Project description:Autism spectrum disorders (ASD) and early-onset psychosis (EOP) are neurodevelopmental disorders that share genetic, clinical and cognitive facets; it is unclear if these disorders also share spatially overlapping cortical thickness (CT) and surface area (SA) abnormalities. MRI scans of 30 ASD, 29 patients with early-onset first-episode psychosis (EO-FEP) and 26 typically developing controls (TD) (age range 10-18 years) were analyzed by the FreeSurfer suite to calculate vertex-wise estimates of CT, SA, and cortical volume. Two publicly available datasets of ASD and EOP (age range 7-18 years and 5-17 years, respectively) were used for replication analysis. ASD and EO-FEP had spatially overlapping areas of cortical thinning and reduced SA in the bilateral insula (all p's?<?.00002); 37% of all left insular vertices presenting with significant cortical thinning and 20% (left insula) and 61% (right insula) of insular vertices displaying decreased SA overlapped across both disorders. In both disorders, SA deficits contributed more to cortical volume decreases than reductions in CT did. This finding, as well as the novel finding of an absence of spatial overlap (for ASD) or marginal overlap (for EOP) of deficits in CT and SA, was replicated in the two nonoverlapping independent samples. The insula appears to be a region with transdiagnostic vulnerability for deficits in CT and SA. The finding of nonexistent or small spatial overlap between CT and SA deficits in young people with ASD and psychosis may point to the involvement of common aberrant early neurodevelopmental mechanisms in their pathophysiology.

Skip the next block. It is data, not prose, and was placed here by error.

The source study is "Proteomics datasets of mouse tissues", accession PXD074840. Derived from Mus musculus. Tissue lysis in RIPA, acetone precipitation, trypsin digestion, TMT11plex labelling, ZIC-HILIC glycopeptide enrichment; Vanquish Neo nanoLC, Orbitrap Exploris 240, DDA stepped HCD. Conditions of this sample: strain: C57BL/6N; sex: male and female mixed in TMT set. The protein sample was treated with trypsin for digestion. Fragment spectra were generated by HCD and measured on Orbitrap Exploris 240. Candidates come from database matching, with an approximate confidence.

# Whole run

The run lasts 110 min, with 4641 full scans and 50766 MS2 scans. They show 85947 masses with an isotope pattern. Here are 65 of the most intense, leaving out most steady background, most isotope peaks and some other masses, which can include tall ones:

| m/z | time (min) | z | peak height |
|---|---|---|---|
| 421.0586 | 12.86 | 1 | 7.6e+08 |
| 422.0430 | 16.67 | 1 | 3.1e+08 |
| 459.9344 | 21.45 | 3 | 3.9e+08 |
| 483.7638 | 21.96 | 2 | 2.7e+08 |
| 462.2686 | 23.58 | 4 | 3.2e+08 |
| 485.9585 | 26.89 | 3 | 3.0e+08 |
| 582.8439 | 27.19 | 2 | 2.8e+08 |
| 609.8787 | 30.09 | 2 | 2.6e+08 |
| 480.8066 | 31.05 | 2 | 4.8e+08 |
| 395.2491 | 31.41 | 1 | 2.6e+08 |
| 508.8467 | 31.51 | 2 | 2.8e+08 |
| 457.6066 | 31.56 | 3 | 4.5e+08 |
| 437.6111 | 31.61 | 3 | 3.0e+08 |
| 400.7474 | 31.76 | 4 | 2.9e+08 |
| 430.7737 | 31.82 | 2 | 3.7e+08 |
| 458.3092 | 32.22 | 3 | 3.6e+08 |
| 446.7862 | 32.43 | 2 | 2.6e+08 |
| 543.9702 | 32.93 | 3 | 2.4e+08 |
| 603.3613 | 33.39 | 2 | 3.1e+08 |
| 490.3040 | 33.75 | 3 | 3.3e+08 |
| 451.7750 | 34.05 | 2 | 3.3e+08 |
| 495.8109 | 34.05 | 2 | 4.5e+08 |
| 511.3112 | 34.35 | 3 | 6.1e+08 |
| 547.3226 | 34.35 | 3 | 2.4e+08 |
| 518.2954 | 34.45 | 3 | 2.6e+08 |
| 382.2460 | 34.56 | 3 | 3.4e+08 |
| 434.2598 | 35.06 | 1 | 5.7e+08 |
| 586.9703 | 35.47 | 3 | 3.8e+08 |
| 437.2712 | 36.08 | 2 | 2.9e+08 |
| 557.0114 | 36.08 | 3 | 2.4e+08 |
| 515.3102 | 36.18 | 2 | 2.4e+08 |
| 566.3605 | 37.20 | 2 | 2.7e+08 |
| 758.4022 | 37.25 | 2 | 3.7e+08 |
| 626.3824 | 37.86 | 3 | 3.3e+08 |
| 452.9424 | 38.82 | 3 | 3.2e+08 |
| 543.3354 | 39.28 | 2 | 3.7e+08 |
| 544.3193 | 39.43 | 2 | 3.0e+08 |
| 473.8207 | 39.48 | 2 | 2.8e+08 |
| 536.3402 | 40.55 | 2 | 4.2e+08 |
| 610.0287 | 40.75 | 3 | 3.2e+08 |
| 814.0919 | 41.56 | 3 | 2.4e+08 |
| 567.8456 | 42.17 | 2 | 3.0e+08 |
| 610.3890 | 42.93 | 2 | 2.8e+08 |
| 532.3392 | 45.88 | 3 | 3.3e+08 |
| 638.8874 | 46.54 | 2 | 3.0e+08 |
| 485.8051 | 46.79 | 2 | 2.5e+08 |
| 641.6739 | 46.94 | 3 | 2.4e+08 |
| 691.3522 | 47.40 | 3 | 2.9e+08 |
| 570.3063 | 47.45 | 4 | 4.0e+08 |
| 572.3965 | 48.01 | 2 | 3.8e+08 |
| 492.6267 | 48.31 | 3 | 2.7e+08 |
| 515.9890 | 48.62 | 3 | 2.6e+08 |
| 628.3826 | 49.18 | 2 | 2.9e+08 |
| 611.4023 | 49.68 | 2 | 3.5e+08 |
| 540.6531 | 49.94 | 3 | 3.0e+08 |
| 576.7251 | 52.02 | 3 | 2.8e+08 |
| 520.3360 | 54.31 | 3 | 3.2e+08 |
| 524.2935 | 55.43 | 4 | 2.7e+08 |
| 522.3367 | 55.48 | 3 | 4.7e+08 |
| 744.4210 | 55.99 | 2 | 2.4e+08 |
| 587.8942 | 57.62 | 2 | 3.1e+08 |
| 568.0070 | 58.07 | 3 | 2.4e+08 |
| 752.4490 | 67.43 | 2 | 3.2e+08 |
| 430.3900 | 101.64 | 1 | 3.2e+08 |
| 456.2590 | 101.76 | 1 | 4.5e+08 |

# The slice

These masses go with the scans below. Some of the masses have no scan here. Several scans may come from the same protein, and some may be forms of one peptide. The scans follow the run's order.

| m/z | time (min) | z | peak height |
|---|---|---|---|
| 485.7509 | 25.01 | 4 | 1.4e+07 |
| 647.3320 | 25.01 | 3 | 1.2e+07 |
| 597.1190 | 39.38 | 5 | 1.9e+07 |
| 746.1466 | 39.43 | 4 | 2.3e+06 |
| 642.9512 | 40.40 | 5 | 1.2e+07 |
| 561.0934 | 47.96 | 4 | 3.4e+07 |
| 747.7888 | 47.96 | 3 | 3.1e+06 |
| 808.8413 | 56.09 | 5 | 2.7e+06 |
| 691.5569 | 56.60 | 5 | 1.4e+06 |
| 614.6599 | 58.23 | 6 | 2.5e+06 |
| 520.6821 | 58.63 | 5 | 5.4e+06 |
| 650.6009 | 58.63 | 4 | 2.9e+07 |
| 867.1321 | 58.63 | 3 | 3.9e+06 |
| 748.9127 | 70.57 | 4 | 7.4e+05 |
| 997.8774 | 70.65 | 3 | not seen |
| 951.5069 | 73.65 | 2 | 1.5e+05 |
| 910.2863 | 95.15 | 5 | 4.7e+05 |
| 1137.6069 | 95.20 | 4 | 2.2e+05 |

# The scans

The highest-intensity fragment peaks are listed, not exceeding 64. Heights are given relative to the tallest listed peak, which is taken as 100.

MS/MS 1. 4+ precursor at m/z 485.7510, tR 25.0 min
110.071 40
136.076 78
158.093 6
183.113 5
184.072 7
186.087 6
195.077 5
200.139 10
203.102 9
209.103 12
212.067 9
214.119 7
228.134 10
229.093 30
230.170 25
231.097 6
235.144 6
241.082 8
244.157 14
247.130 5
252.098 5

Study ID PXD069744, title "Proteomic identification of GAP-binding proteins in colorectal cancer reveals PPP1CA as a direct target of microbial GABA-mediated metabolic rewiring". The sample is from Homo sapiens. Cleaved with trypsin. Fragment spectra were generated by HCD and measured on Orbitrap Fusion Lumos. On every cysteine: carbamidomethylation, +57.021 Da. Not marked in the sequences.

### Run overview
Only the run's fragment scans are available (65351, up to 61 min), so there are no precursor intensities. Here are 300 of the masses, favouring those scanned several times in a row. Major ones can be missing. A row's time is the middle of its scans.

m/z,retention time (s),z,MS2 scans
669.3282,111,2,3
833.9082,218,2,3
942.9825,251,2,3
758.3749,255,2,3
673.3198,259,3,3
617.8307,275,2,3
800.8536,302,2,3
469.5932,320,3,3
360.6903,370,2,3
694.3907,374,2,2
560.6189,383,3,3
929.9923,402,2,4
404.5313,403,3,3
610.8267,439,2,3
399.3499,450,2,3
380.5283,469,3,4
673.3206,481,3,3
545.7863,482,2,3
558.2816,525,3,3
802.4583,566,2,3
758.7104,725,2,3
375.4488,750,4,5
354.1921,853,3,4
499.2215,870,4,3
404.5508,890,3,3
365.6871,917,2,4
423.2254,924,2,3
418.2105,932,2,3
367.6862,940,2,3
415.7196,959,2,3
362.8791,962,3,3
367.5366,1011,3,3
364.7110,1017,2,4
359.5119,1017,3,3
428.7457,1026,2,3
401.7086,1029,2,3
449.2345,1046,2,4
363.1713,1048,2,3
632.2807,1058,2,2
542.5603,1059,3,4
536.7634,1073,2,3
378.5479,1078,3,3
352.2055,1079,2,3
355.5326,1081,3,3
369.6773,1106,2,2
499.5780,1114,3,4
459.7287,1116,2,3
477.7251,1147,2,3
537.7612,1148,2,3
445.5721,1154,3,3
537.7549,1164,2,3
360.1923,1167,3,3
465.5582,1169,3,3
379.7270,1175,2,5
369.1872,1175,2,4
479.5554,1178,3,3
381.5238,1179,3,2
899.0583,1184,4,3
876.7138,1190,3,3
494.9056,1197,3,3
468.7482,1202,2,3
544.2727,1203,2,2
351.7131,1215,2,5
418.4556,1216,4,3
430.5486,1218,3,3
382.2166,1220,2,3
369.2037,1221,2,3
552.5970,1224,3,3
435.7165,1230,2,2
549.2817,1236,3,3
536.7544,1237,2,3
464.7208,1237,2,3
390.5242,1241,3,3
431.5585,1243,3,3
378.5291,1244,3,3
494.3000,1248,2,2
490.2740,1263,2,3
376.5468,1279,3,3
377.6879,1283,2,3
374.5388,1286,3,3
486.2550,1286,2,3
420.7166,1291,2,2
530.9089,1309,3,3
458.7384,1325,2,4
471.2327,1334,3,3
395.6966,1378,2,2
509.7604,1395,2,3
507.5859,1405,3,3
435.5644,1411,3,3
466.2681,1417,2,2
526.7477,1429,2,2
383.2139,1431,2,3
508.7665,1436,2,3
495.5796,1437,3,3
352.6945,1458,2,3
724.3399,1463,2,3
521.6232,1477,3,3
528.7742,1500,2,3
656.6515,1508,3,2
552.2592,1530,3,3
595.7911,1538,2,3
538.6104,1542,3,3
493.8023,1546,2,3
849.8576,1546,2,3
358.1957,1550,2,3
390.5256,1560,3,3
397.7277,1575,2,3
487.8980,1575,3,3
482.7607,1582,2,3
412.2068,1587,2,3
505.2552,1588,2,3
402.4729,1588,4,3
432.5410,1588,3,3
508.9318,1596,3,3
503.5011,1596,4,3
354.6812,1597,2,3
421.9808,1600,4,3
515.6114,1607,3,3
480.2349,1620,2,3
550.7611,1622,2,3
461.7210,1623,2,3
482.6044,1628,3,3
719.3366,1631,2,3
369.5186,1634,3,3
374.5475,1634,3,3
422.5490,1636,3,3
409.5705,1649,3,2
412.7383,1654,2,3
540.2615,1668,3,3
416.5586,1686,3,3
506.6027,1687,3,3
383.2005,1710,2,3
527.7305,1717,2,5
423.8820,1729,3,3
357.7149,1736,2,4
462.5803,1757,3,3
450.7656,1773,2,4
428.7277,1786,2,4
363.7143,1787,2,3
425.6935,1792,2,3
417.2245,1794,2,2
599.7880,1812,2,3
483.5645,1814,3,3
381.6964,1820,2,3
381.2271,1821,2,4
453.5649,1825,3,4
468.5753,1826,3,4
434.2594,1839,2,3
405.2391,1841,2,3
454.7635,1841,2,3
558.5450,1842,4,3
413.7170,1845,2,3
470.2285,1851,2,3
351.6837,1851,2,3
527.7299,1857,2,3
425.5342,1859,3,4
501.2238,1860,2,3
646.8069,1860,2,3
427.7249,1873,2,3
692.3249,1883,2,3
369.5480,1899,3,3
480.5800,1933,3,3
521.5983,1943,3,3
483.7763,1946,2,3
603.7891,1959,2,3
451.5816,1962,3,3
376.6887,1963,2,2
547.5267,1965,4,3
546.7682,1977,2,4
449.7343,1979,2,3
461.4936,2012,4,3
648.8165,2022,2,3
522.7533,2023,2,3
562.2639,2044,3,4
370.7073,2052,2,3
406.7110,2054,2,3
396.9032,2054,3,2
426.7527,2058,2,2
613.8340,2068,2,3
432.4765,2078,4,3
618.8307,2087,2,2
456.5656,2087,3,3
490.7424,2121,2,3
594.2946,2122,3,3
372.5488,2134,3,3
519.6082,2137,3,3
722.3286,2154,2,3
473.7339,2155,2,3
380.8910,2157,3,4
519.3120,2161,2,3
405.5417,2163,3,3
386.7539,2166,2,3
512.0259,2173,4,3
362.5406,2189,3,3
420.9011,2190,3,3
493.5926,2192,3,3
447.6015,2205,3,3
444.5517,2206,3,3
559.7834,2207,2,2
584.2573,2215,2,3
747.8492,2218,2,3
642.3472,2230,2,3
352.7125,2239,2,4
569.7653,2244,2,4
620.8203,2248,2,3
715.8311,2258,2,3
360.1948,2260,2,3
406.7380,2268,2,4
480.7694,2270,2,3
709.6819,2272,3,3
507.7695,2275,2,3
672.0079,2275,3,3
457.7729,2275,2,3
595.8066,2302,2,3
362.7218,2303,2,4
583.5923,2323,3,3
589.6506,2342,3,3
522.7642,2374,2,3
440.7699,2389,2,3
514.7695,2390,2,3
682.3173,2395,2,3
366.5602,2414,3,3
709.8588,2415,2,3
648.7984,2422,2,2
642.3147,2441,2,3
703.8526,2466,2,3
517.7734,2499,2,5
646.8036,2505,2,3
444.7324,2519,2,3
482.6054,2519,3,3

Project description:Despite a robust literature examining the association between sleep problems and cognitive abilities in childhood, little is known about this association in toddlerhood, a period of rapid cognitive development. The present study examined the association between various sleep problems, using actigraphy, and performance on a standardized test of cognitive abilities, longitudinally across three ages (30, 36, and 42 months) in a large sample of toddlers (N = 493). Results revealed a between-subject effect in which the children who had more delayed sleep schedules on average also showed poorer cognitive abilities on average but did not support a within-subjects effect. Results also showed that delayed sleep explains part of the association between family socioeconomic context and child cognitive abilities.
Project description:Neuroscientists have debated for centuries whether some regions of the human brain are selectively engaged in specific high-level mental functions or whether, instead, cognition is implemented in multifunctional brain regions. For the critical case of language, conflicting answers arise from the neuropsychological literature, which features striking dissociations between deficits in linguistic and nonlinguistic abilities, vs. the neuroimaging literature, which has argued for overlap between activations for linguistic and nonlinguistic processes, including arithmetic, domain general abilities like cognitive control, and music. Here, we use functional MRI to define classic language regions functionally in each subject individually and then examine the response of these regions to the nonlinguistic functions most commonly argued to engage these regions: arithmetic, working memory, cognitive control, and music. We find little or no response in language regions to these nonlinguistic functions. These data support a clear distinction between language and other cognitive processes, resolving the prior conflict between the neuropsychological and neuroimaging literatures.